S.D. officials reviewing vote fraud claims

By MARK HAUGEN and DAN OLMSTED  |  Dec. 6, 2002 at 8:35 PM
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WASHINGTON, Dec. 6 (UPI) -- The South Dakota attorney general's office is reviewing allegations of fraud in the November election in which Democratic Sen. Tim Johnson beat his Republican challenger by 524 votes, an official said Friday.

Meanwhile, United Press International received further details from several Republican poll watchers about alleged improprieties they said they witnessed, including operation of a get-out-the-vote effort from within polling stations and attempts to vote using a variety of names.

Democrats have denied these claims, which were first reported by UPI Wednesday.

"We have gotten allegations and accusations of various improprieties," Deputy Attorney General Robert Mayer confirmed to UPI Friday. "We are reviewing them. If some merit follow-up, we would ask the Department of Criminal Investigation to investigate."

But he added that because some of the allegations center on polling places on Indian reservations, "there is a very serious question whether we would have jurisdiction" to pursue alleged crimes there. He said that might be up to federal officials.

Mayer cautioned against making too much of the review, saying "it's our job" to look at any allegation of illegal activity. He said he was "not a liberty" to say how far the review had proceeded.

UPI first reported on Wednesday that several South Dakota Republicans say they witnessed serious irregularities in the Nov. 5 election in which incumbent Johnson eked out a narrow victory over Republican U.S. Rep. John Thune. Democrats said the charges are untrue and that Republicans have made a habit of claiming fraud after losing close elections.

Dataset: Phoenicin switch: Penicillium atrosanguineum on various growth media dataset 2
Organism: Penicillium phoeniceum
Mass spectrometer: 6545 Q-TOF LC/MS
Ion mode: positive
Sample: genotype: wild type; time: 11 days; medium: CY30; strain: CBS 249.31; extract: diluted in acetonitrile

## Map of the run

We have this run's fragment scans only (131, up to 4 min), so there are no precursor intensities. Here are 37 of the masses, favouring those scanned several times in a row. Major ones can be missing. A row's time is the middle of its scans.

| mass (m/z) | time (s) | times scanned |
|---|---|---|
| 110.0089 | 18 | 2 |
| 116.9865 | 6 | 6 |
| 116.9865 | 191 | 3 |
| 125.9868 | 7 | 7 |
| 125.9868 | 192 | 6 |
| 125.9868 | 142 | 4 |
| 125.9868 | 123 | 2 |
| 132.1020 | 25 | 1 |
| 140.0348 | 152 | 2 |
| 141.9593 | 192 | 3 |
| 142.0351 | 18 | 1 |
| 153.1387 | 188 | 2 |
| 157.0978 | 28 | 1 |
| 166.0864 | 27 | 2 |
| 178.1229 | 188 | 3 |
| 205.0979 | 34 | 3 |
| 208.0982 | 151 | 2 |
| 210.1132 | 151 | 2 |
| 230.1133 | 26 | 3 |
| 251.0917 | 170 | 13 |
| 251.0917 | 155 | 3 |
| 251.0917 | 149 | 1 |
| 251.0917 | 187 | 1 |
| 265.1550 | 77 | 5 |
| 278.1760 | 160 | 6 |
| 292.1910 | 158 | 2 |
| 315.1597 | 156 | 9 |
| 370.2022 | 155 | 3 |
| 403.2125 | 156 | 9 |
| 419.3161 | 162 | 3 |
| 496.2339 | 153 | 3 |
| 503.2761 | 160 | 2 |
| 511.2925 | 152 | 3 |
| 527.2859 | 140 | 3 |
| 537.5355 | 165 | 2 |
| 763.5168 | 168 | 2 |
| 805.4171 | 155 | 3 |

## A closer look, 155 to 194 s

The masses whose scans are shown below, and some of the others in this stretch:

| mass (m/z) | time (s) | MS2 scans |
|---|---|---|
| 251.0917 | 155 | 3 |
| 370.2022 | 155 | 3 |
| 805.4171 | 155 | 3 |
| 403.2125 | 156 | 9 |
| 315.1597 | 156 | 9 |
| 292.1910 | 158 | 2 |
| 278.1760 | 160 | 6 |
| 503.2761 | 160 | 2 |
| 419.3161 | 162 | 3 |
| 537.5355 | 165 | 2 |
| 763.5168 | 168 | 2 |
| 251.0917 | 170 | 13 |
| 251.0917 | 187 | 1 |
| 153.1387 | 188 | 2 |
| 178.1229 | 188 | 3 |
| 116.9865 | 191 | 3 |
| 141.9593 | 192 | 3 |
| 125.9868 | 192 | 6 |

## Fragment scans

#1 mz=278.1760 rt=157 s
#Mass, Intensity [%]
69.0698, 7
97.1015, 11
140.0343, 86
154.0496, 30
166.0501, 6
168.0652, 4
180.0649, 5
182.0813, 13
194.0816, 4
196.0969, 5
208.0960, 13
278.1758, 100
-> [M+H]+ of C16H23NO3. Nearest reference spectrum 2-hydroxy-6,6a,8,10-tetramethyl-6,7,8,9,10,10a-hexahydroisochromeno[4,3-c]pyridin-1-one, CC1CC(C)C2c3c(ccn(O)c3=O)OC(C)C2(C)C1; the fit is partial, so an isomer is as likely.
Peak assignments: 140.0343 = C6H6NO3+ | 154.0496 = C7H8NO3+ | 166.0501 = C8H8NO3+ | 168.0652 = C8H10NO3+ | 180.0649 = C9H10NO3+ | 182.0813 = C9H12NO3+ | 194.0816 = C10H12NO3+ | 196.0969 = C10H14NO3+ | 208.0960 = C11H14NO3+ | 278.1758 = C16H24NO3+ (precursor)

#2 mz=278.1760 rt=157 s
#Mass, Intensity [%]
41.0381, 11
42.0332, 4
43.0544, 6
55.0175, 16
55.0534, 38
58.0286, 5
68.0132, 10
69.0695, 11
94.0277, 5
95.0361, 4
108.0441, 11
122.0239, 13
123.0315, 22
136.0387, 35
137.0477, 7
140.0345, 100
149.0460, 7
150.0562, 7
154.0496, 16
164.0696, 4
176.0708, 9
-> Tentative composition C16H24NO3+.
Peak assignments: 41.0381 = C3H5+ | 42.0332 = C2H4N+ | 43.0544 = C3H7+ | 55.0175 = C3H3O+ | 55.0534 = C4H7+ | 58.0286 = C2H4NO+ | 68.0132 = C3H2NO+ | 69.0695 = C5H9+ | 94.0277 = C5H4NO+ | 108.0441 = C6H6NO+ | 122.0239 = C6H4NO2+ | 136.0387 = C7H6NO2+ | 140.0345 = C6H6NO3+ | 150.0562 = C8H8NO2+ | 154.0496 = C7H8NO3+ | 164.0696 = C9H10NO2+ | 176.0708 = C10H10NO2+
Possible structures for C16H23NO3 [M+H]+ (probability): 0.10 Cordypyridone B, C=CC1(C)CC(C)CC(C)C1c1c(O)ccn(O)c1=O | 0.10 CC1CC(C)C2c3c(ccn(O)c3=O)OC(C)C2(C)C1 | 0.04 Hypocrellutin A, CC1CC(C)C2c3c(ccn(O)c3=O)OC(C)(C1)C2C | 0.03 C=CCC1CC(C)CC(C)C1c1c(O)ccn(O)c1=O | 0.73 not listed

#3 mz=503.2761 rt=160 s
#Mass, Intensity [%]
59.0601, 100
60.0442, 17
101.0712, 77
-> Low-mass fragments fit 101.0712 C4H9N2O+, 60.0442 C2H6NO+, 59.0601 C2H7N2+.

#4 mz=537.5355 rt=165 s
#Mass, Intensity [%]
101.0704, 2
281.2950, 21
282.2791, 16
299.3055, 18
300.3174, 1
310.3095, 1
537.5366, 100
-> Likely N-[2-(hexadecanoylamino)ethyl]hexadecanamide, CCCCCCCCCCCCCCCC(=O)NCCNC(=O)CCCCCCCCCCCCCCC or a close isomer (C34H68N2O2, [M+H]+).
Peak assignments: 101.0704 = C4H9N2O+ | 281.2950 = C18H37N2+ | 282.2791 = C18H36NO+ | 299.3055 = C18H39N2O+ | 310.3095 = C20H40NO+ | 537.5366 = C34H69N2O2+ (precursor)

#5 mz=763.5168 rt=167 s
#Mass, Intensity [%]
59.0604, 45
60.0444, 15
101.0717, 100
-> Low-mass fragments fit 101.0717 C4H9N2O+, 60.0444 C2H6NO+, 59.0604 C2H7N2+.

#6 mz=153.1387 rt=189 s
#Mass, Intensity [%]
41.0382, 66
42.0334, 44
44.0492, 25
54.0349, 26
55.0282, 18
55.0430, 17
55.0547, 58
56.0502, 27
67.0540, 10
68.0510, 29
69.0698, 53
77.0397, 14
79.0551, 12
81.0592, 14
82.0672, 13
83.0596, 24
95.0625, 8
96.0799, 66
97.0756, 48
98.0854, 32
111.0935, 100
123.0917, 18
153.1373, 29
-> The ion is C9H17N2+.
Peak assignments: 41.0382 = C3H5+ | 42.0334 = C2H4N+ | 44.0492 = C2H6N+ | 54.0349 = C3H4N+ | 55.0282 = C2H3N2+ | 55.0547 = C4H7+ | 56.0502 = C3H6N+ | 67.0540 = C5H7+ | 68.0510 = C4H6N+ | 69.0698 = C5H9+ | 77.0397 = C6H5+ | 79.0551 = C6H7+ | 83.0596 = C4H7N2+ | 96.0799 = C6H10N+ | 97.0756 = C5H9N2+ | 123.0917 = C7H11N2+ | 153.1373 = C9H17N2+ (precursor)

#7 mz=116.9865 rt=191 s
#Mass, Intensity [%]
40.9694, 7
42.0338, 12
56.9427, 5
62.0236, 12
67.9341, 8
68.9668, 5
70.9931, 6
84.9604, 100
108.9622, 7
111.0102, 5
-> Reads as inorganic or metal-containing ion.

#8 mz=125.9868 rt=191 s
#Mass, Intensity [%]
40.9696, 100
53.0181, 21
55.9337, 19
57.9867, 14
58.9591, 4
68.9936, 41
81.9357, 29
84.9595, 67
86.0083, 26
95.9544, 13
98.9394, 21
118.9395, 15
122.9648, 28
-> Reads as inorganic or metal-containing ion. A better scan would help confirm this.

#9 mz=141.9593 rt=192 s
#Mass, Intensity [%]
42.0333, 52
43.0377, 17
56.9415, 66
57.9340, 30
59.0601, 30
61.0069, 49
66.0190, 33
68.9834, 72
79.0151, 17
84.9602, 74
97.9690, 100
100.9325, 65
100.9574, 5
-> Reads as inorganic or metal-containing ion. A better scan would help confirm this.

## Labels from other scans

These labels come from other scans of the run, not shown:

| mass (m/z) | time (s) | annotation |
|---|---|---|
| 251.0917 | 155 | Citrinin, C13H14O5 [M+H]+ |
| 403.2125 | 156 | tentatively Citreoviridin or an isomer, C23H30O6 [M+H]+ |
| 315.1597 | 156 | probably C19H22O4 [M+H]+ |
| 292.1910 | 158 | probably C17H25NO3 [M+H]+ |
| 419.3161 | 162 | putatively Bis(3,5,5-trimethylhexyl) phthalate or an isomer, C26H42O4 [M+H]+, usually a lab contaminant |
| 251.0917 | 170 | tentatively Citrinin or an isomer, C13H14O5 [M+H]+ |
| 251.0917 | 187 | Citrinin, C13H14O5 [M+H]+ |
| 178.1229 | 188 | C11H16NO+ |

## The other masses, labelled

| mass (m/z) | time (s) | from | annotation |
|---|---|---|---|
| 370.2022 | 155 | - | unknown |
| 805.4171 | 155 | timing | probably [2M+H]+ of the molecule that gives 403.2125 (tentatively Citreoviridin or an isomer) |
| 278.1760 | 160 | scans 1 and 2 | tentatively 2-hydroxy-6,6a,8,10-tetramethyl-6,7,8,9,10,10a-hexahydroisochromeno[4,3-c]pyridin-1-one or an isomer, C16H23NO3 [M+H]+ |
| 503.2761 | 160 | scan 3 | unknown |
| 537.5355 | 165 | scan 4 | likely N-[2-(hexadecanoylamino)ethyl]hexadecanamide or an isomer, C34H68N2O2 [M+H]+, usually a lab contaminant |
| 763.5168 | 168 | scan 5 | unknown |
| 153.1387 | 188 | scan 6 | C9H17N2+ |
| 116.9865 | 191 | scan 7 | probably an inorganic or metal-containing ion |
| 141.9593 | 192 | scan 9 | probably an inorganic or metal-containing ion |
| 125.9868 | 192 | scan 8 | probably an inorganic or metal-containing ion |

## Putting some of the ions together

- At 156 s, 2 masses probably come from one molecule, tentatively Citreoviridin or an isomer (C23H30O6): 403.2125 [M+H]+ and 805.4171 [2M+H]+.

Among the allegations leveled in interviews with UPI and in affidavits collected by the Republican Party:

-- Three people being offered money for voting for Johnson.

-- Voters giving two or three names to election personnel before finding a name that matched on the voter rolls, which they would use to cast their ballot.

-- The Democratic Party organizing voter rides from inside the polling place.

Thune decided not to seek a recount, but Republican National Committee spokesman Jim Dyke said, "The RNC is very interested in investigating fraud and putting a stop to it if they find it."

Johnson's campaign manager, Steve Hildebrand, dismissed the complaints as unfounded and uncorroborated and said the campaign was conducted honestly.

The poll watchers say they witnessed pro-Johnson electioneering activities inside of polling places located near Indian reservations and saw partisan pro-Johnson, anti-Republican literature left out in balloting areas. Both are violations of laws concerning the conduct of elections.

They also say they witnessed efforts to intimidate poll workers who questioned the activity.

One focus of alleged problems is Todd County, home to the Rosebud Indian Reservation. Registered Democrats there outnumber Republicans 5 to 1, making it a target for state Democratic Party and Johnson campaign get-out-the-vote efforts. Johnson won Todd County 2,027-464.

Several Republican poll watchers assert they witnessed voters giving multiple names to poll workers until a match permitting them to vote could be found on the voter rolls.

"They'd go through two or three names and say, 'Okay, gotcha here,'" said Darla Assman (pronounced ahs-mahn), a poll watcher in the South Mission Precinct in Todd County.

"What I thought, and a lot of people thought, is they could do that in Mission, because there was a lot of confusion with the lists, and then go out to Parmalee and vote again. It's sure possible the way they were hauling them around."

South Dakota election law says anyone impersonating a registered voter is guilty of a felony.